Sunday, August 30, 2015

NDP and deficits

Writing in the Progressive Economics Forum, Louis-Phillippe Rochon denounces Thomas Mulcair's stated intention to avoid running a deficit. He pronounces himself shocked, shocked that Mr. Mulcair would ever suggest that deficits and debt make it impossible for governments to do good things for those they govern. He writes:
But in embracing balanced budgets, Mulcair has also endorsed all the right-wing rhetoric and lies that come with it. On the campaign trail, Mulcair has said in response to Trudeau’s promise of infrastructure spending, “I am tired of watching governments put that debt on the backs of future generations.” Later, he said “Mr. Trudeau seems to have the same approach as Mr. Harper – they both want to live for today and let tomorrow take care of itself … There’s a reason why we want to be good public administrators with balanced budgets, because if we’re not, then we’re not going to be able to have the types of programs that we all believe in going into the future.”
Historically, running a deficit without a just tax structure simply creates more debt, which rich people and corporations buy because poor people can't afford to; this requires governments to pay interest, which the poor pay for and which rich people and corporations collect. We have also reason to believe that citizens pay more attention to what governments spend  their money on when they have to actually hand it over as taxes, rather than watch the numbers add up on a debt clock on the web. Experience over the last five decades doesn't do much to support borrowing money as a means of building a durably just society. Infrastructure projects, public benefits, and economic stimulus without a strong, just and sustainable base of fair taxes can end up in the sorry mess the Greeks find themselves in, or the wildly irresponsible bank bailouts the Americans and others engaged in at the outset of this decade. Above all, I see no way to build a just society on injustice,whether you borrow money to do it or not.

And that, rather than the nicer points of public finance, explains why I, unlike Dr. Rochon, plan to give Mr. Mulcair and the NDP as much support as I can. Unlike Justin Trudeau's Liberals, the NDP voted against Bill C-51; unlike the Liberals, the NDP has promised to repeal it as soon as they get into power. And that matters, because C-51, effectively declares open season on First nation communities trying to protect their culture, land and rights. If, as they have said they will, the Liberals retain any part of a law that makes it easy to trample the rights of people Canada already has a shameful history of abusing, they will run a moral deficit far worse than any numbers in a financial ledger, and they might as well build their infrastructure projects on sand.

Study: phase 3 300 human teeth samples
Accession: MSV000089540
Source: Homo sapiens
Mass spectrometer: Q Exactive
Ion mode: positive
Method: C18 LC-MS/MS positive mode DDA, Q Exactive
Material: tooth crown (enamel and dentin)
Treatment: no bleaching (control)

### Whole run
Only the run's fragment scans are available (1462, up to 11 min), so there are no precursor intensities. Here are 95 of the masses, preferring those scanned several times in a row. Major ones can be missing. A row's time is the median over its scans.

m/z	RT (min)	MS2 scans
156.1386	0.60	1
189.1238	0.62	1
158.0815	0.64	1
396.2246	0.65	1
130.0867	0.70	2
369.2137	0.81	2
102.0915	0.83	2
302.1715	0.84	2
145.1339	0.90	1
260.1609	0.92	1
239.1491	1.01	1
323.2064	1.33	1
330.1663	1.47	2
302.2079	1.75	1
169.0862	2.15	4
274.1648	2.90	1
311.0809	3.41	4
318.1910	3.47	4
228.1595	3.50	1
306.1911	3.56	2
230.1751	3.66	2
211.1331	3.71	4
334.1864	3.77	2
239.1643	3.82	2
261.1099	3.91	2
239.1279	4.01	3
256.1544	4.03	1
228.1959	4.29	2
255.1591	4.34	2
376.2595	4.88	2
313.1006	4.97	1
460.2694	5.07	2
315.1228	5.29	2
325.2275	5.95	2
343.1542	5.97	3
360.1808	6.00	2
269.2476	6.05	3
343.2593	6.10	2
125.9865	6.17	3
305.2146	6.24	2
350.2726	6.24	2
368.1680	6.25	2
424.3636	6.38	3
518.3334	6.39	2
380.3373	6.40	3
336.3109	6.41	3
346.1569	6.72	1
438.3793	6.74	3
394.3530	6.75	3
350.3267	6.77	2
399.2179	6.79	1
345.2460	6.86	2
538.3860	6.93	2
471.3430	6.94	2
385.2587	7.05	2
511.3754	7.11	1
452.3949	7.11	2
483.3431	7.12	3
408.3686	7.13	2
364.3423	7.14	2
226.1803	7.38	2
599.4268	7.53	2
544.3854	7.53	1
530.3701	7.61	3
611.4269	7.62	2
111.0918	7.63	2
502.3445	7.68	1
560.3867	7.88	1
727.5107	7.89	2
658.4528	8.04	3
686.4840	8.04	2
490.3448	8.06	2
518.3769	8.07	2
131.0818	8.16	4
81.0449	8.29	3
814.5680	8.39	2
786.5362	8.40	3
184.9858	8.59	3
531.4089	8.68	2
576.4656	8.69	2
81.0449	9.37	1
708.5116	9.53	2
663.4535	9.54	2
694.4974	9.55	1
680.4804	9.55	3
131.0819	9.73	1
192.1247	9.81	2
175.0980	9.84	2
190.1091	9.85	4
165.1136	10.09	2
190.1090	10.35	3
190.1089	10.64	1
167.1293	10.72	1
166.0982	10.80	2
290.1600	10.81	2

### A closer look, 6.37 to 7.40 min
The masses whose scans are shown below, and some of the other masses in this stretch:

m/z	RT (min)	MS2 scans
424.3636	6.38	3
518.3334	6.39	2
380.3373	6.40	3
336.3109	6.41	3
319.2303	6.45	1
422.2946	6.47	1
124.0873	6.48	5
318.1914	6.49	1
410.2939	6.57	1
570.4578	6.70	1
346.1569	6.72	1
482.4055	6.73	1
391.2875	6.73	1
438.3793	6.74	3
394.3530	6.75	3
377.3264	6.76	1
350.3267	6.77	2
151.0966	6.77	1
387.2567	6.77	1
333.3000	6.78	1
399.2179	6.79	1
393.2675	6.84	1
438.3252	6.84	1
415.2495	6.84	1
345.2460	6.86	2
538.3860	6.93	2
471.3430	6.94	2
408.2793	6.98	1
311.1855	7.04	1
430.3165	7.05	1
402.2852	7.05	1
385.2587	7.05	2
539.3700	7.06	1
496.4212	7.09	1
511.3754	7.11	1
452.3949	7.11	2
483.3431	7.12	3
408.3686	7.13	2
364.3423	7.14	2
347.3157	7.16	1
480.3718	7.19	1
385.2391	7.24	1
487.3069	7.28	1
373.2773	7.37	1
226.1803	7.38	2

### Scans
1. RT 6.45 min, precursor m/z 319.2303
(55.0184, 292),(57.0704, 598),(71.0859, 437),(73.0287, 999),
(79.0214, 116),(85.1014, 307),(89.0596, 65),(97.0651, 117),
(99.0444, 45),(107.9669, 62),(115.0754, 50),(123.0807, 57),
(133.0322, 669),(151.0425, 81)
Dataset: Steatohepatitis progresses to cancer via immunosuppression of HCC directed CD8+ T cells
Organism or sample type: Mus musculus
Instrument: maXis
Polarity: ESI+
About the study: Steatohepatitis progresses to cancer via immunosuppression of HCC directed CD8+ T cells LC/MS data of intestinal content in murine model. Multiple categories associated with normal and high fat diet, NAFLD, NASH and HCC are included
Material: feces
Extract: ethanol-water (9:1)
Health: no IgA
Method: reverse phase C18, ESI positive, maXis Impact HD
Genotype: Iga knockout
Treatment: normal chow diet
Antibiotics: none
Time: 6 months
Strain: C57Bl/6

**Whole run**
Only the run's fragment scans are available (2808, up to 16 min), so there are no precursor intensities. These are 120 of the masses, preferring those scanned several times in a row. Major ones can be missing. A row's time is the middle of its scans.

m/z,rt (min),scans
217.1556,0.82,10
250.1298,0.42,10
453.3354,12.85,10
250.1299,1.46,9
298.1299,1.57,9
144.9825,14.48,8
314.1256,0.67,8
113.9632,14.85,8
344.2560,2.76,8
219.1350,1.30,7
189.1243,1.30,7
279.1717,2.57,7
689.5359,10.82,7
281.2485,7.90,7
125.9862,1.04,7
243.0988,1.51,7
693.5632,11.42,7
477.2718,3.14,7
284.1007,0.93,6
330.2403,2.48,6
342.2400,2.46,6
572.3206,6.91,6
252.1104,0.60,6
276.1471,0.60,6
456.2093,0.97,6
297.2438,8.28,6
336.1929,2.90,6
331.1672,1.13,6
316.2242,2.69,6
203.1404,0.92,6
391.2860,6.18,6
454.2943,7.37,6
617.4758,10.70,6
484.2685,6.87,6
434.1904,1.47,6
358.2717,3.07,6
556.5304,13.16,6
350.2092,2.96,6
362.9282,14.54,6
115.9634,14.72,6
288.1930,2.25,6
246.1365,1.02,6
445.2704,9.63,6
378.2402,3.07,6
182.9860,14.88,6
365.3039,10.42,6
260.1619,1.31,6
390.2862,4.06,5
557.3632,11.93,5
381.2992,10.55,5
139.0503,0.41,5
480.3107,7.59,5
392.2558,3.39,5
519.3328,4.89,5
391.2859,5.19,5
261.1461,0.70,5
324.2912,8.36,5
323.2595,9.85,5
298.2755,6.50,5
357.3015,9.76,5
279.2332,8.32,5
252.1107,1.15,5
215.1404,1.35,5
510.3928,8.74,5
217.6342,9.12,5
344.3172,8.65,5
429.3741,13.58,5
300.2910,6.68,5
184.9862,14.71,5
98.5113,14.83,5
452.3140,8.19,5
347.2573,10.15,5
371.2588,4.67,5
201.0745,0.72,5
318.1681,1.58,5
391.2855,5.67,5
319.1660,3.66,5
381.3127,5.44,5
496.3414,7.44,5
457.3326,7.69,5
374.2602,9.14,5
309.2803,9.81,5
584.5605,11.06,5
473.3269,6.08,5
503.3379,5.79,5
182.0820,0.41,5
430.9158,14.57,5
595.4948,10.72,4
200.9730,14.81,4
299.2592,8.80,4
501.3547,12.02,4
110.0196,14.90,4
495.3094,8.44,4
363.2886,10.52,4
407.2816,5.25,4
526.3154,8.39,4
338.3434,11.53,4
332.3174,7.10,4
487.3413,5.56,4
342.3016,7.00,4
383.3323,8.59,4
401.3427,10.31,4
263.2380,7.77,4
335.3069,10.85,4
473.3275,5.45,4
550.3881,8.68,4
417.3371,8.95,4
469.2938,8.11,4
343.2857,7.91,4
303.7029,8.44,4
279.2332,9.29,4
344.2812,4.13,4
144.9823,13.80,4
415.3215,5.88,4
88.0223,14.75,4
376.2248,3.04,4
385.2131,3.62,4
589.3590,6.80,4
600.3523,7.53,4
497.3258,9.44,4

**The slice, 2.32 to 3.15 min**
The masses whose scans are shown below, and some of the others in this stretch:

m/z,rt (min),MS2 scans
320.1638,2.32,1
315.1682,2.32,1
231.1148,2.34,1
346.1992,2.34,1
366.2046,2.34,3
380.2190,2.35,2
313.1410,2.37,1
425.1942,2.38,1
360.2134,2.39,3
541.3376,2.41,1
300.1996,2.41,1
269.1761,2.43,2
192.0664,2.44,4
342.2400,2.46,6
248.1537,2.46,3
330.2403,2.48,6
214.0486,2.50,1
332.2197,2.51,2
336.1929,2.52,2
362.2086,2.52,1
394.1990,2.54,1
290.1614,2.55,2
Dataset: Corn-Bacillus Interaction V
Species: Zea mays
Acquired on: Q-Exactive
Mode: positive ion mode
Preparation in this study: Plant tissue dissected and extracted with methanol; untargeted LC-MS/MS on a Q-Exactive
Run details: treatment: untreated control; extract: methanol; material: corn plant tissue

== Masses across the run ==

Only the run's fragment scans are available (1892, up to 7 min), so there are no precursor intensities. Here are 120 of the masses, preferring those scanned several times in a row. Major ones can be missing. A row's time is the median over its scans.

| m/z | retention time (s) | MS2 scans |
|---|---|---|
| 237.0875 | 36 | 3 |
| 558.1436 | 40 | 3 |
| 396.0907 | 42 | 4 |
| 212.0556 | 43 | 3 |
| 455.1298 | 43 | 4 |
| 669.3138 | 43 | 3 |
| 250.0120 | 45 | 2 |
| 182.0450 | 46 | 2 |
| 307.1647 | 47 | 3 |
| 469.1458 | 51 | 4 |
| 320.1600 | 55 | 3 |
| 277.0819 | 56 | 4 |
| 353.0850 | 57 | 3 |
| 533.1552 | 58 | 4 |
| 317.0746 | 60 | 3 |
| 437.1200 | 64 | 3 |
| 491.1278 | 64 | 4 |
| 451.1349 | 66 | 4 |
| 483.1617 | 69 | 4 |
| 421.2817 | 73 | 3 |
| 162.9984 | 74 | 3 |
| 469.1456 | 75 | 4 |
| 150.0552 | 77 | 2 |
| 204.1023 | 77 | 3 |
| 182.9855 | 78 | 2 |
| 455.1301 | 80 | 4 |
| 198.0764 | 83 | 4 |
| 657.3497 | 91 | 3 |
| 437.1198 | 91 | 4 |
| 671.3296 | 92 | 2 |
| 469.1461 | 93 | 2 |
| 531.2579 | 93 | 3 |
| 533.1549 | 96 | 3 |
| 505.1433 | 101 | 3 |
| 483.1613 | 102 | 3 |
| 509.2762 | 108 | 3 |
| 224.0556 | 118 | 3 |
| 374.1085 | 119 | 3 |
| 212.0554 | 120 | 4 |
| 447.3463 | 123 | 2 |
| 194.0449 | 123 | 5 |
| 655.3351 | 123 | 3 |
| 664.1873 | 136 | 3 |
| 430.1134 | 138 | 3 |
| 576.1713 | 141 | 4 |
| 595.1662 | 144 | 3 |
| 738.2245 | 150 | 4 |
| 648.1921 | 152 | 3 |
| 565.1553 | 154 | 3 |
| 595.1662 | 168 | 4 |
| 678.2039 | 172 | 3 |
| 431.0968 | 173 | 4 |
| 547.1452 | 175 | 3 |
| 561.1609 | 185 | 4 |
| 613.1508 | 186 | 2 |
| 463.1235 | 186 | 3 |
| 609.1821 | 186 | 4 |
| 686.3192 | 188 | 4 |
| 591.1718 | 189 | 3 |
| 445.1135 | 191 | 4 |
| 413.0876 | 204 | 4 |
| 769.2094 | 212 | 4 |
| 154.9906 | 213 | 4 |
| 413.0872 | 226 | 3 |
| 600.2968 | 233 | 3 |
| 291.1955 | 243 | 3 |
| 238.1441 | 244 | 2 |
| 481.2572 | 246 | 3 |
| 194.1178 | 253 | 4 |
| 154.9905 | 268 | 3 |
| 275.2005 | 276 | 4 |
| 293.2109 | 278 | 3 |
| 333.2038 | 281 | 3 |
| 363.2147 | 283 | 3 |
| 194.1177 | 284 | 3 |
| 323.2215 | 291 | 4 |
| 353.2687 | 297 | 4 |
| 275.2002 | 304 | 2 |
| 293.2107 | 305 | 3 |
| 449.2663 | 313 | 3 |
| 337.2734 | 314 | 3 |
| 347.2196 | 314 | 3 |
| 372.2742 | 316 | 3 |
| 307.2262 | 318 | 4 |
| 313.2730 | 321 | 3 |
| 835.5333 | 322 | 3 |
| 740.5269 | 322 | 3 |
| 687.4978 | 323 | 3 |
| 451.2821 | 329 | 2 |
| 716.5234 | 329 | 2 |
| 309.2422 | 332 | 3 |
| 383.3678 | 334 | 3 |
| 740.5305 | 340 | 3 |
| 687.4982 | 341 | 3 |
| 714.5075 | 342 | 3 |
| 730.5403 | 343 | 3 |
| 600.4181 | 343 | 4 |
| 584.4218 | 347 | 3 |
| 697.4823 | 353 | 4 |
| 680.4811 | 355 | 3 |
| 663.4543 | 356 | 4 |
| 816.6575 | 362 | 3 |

Thursday, July 23, 2015

...a different appropriation

Consider this thought experiment.

In front of you you is a large blue button. You have only to push it, and technologies for efficient energy production, large scale urban agriculture, and efficient recycling and recapture of metals and materials will appear on a mass, commercial scale. Fibre production will come from massive and energy efficient grow-ops. Recycling will replace mining, and the agriculture that feeds the cities will be relocated to high-rise, high efficiency urban hydroponic farms, and fossil fuel extraction will end. With little to no industrialization pressure, indigenous cultures, and indeed anyone willing to live simply off the land will have the majority of the planet's surface to themselves. The First nations of the Western Hemisphere, for the first time since Columbian contact, will have an opportunity for real freedom.

There's a but.

If you push that button, the patents for all this technology will be owned by Exxon, Haliburton, GE, GM, IBM, Microsoft, Monsanto, and Nestle. Indigenous people will be free and outside this system, but the rest of us, those who want IPads and Internet, gaming, and Facebook will end up more deeply entwined than ever in neo-liberal corporatist culture. With the new technology, this culture and its owners would be more successful and more powerful than ever before.

The blue button aims to separate our commitment to specific matters of justice from our sense of what the world we want to live in looks like. If we push my imaginary blue button, it would end the oppression and dispossession of  the people of the land here in the Western Hemisphere, and many of us are committed to doing just that. That it would also cement the prosperity and the power of people many of us hate and fear is at most a secondary matter. To paraphrase Abraham Lincoln: if I could free oppressed First Nations by eliminating neo-liberal culture, I would do it. If I could free oppressed First Nations by not changing the neo-liberal culture at all, I would do that. If I could fee oppressed First Nations by eliminating some aspects of neo-liberal culture and leaving others the same, I would do that.